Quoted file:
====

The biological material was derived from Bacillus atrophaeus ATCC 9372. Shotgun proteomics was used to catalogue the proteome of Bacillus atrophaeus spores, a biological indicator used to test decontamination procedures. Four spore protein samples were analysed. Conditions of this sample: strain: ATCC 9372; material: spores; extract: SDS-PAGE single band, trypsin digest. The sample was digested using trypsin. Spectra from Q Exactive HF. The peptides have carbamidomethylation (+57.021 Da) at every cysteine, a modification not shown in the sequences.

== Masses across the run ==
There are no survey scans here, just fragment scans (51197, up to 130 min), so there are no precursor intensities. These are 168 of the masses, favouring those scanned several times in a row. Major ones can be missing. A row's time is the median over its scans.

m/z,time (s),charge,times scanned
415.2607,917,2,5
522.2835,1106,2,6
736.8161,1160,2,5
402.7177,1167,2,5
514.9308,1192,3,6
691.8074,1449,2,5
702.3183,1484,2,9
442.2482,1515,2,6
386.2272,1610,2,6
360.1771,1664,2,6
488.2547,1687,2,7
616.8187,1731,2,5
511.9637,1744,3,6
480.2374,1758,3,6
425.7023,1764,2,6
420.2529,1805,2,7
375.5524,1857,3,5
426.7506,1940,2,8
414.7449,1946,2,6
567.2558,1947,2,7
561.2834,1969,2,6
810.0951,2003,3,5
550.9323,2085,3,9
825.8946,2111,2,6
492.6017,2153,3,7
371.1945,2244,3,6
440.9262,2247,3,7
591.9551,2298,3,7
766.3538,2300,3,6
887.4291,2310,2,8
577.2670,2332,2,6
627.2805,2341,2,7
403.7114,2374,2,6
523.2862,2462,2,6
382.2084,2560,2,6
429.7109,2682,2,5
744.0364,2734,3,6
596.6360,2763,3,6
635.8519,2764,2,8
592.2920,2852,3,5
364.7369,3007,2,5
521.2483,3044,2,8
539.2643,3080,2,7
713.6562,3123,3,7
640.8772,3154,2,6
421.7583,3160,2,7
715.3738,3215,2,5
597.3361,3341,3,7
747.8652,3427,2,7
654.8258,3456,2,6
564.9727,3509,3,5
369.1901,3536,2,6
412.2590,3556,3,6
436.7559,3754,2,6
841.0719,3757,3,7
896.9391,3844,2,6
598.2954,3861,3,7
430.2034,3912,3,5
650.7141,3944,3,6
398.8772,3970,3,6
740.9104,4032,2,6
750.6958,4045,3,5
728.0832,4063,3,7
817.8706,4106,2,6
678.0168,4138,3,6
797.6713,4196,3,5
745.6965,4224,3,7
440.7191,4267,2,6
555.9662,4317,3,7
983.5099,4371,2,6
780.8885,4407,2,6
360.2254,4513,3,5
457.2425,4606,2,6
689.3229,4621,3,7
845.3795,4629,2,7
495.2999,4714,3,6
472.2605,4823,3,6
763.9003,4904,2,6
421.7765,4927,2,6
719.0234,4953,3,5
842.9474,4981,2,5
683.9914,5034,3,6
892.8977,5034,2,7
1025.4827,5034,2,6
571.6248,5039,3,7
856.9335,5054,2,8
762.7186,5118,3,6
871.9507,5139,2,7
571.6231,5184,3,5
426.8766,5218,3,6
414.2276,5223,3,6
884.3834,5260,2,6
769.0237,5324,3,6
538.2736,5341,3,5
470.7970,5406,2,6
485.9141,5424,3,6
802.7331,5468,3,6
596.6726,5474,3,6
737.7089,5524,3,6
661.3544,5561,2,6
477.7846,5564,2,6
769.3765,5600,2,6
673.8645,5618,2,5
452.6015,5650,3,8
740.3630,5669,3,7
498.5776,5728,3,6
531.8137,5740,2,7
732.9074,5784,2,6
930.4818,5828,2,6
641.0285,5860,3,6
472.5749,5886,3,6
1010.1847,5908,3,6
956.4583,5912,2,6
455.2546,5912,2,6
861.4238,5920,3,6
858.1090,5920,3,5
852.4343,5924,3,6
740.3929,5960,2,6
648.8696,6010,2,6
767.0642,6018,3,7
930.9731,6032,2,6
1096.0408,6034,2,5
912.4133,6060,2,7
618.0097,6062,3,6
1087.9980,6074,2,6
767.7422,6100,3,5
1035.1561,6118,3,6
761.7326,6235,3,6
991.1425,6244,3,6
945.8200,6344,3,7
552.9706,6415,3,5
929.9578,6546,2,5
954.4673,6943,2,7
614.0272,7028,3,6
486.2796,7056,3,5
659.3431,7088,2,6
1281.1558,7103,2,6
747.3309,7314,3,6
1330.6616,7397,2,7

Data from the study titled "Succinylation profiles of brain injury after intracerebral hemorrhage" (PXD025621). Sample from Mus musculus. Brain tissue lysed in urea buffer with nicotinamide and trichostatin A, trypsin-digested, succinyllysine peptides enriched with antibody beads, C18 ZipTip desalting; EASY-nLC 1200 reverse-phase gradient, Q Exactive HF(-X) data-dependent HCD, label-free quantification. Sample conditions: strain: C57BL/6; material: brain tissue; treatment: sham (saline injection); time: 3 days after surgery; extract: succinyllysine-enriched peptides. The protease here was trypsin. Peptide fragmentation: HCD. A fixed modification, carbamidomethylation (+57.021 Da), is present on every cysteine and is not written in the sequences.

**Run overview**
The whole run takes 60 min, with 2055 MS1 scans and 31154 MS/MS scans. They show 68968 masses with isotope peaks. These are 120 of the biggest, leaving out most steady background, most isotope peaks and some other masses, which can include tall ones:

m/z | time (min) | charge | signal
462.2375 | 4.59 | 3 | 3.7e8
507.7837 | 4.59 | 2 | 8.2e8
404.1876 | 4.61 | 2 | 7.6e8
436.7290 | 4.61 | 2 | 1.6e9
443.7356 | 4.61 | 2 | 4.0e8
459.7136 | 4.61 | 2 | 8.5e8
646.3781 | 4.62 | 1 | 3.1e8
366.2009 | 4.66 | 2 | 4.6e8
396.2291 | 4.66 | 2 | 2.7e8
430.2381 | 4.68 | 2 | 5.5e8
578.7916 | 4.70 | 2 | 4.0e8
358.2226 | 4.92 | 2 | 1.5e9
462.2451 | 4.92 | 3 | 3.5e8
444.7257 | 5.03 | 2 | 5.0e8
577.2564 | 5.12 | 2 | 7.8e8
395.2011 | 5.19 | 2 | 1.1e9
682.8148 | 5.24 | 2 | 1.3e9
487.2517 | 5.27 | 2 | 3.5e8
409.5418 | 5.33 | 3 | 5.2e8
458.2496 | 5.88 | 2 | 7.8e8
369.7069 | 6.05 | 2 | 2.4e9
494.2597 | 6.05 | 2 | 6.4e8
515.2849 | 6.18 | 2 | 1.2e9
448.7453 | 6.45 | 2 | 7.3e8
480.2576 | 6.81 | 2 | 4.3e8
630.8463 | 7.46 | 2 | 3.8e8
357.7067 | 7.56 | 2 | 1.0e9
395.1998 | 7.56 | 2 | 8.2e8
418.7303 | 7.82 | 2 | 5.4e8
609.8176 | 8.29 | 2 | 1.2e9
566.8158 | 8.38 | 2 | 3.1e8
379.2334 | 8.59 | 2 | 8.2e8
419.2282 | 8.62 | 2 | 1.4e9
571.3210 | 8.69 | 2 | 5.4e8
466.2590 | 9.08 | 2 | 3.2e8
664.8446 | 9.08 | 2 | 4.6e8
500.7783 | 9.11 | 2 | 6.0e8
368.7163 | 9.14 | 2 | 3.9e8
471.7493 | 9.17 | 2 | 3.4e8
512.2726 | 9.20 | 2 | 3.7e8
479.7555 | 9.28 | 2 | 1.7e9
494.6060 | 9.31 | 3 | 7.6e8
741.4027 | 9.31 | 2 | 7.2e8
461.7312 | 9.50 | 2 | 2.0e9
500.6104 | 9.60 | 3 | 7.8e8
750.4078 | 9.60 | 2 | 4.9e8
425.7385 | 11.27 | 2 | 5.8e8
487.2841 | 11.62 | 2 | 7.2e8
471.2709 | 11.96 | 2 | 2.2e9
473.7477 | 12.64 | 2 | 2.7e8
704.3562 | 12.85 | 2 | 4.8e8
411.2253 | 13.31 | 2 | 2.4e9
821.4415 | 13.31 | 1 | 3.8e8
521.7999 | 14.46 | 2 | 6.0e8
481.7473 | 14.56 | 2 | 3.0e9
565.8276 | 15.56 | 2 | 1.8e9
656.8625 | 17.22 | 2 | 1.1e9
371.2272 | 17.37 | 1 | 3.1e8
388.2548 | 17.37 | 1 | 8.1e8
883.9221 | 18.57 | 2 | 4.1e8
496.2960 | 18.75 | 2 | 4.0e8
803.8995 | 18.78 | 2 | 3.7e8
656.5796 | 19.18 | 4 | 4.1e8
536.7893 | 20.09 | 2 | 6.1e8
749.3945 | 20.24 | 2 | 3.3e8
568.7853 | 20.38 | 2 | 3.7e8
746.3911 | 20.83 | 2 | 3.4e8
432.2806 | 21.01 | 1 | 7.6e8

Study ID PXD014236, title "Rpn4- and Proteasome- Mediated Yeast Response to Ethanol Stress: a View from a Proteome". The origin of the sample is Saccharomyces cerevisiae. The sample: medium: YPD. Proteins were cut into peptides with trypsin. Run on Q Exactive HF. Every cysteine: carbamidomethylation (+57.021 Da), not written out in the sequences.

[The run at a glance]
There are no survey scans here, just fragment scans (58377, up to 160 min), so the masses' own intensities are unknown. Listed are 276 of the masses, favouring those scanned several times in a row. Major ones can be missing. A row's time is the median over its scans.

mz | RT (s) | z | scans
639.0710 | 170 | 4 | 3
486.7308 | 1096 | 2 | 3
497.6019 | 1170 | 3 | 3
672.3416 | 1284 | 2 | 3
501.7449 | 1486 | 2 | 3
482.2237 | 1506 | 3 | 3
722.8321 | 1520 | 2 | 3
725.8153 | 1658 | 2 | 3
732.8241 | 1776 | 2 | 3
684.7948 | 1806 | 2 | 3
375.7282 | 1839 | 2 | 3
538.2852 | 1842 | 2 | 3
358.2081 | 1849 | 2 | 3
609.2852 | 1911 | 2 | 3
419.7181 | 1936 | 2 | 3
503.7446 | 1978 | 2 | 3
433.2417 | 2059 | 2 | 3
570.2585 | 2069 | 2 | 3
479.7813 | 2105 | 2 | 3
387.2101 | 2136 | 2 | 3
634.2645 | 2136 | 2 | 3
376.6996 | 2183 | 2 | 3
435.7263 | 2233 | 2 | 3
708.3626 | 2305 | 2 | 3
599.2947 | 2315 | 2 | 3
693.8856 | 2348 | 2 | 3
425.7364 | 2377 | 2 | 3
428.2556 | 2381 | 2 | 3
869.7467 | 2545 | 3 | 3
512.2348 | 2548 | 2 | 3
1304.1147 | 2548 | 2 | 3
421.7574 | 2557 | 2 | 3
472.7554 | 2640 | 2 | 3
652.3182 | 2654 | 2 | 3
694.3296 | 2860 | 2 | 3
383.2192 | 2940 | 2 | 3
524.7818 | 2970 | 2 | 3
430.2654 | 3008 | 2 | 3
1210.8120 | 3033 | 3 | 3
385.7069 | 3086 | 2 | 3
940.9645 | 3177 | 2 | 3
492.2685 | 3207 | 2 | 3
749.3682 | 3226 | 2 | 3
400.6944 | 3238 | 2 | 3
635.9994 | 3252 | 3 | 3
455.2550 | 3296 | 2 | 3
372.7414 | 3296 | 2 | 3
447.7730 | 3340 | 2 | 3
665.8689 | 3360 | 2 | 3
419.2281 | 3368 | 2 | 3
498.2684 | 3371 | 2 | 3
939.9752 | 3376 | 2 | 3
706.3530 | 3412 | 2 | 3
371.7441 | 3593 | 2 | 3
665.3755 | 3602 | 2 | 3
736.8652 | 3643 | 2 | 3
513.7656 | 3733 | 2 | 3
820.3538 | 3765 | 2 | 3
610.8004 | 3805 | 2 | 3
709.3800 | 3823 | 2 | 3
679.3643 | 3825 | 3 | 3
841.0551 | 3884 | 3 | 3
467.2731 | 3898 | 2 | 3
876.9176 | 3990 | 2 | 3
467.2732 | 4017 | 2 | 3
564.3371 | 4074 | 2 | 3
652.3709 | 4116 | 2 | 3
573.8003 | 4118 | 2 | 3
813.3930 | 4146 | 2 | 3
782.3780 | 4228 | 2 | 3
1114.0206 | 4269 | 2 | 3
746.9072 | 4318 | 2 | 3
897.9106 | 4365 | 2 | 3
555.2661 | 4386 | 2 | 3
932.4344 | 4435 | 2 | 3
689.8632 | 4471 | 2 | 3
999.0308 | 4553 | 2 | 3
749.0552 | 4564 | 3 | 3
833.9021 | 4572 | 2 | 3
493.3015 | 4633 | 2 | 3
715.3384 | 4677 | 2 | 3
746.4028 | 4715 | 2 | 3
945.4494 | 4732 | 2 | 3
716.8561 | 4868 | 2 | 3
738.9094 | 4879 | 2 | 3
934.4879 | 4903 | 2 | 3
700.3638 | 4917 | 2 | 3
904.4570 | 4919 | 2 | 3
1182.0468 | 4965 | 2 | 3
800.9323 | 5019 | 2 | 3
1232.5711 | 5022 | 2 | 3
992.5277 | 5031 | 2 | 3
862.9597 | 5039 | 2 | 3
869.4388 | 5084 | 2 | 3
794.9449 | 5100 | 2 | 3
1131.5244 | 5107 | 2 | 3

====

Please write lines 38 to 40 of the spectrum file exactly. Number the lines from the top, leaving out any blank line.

523.2862,2462,2,6
382.2084,2560,2,6
429.7109,2682,2,5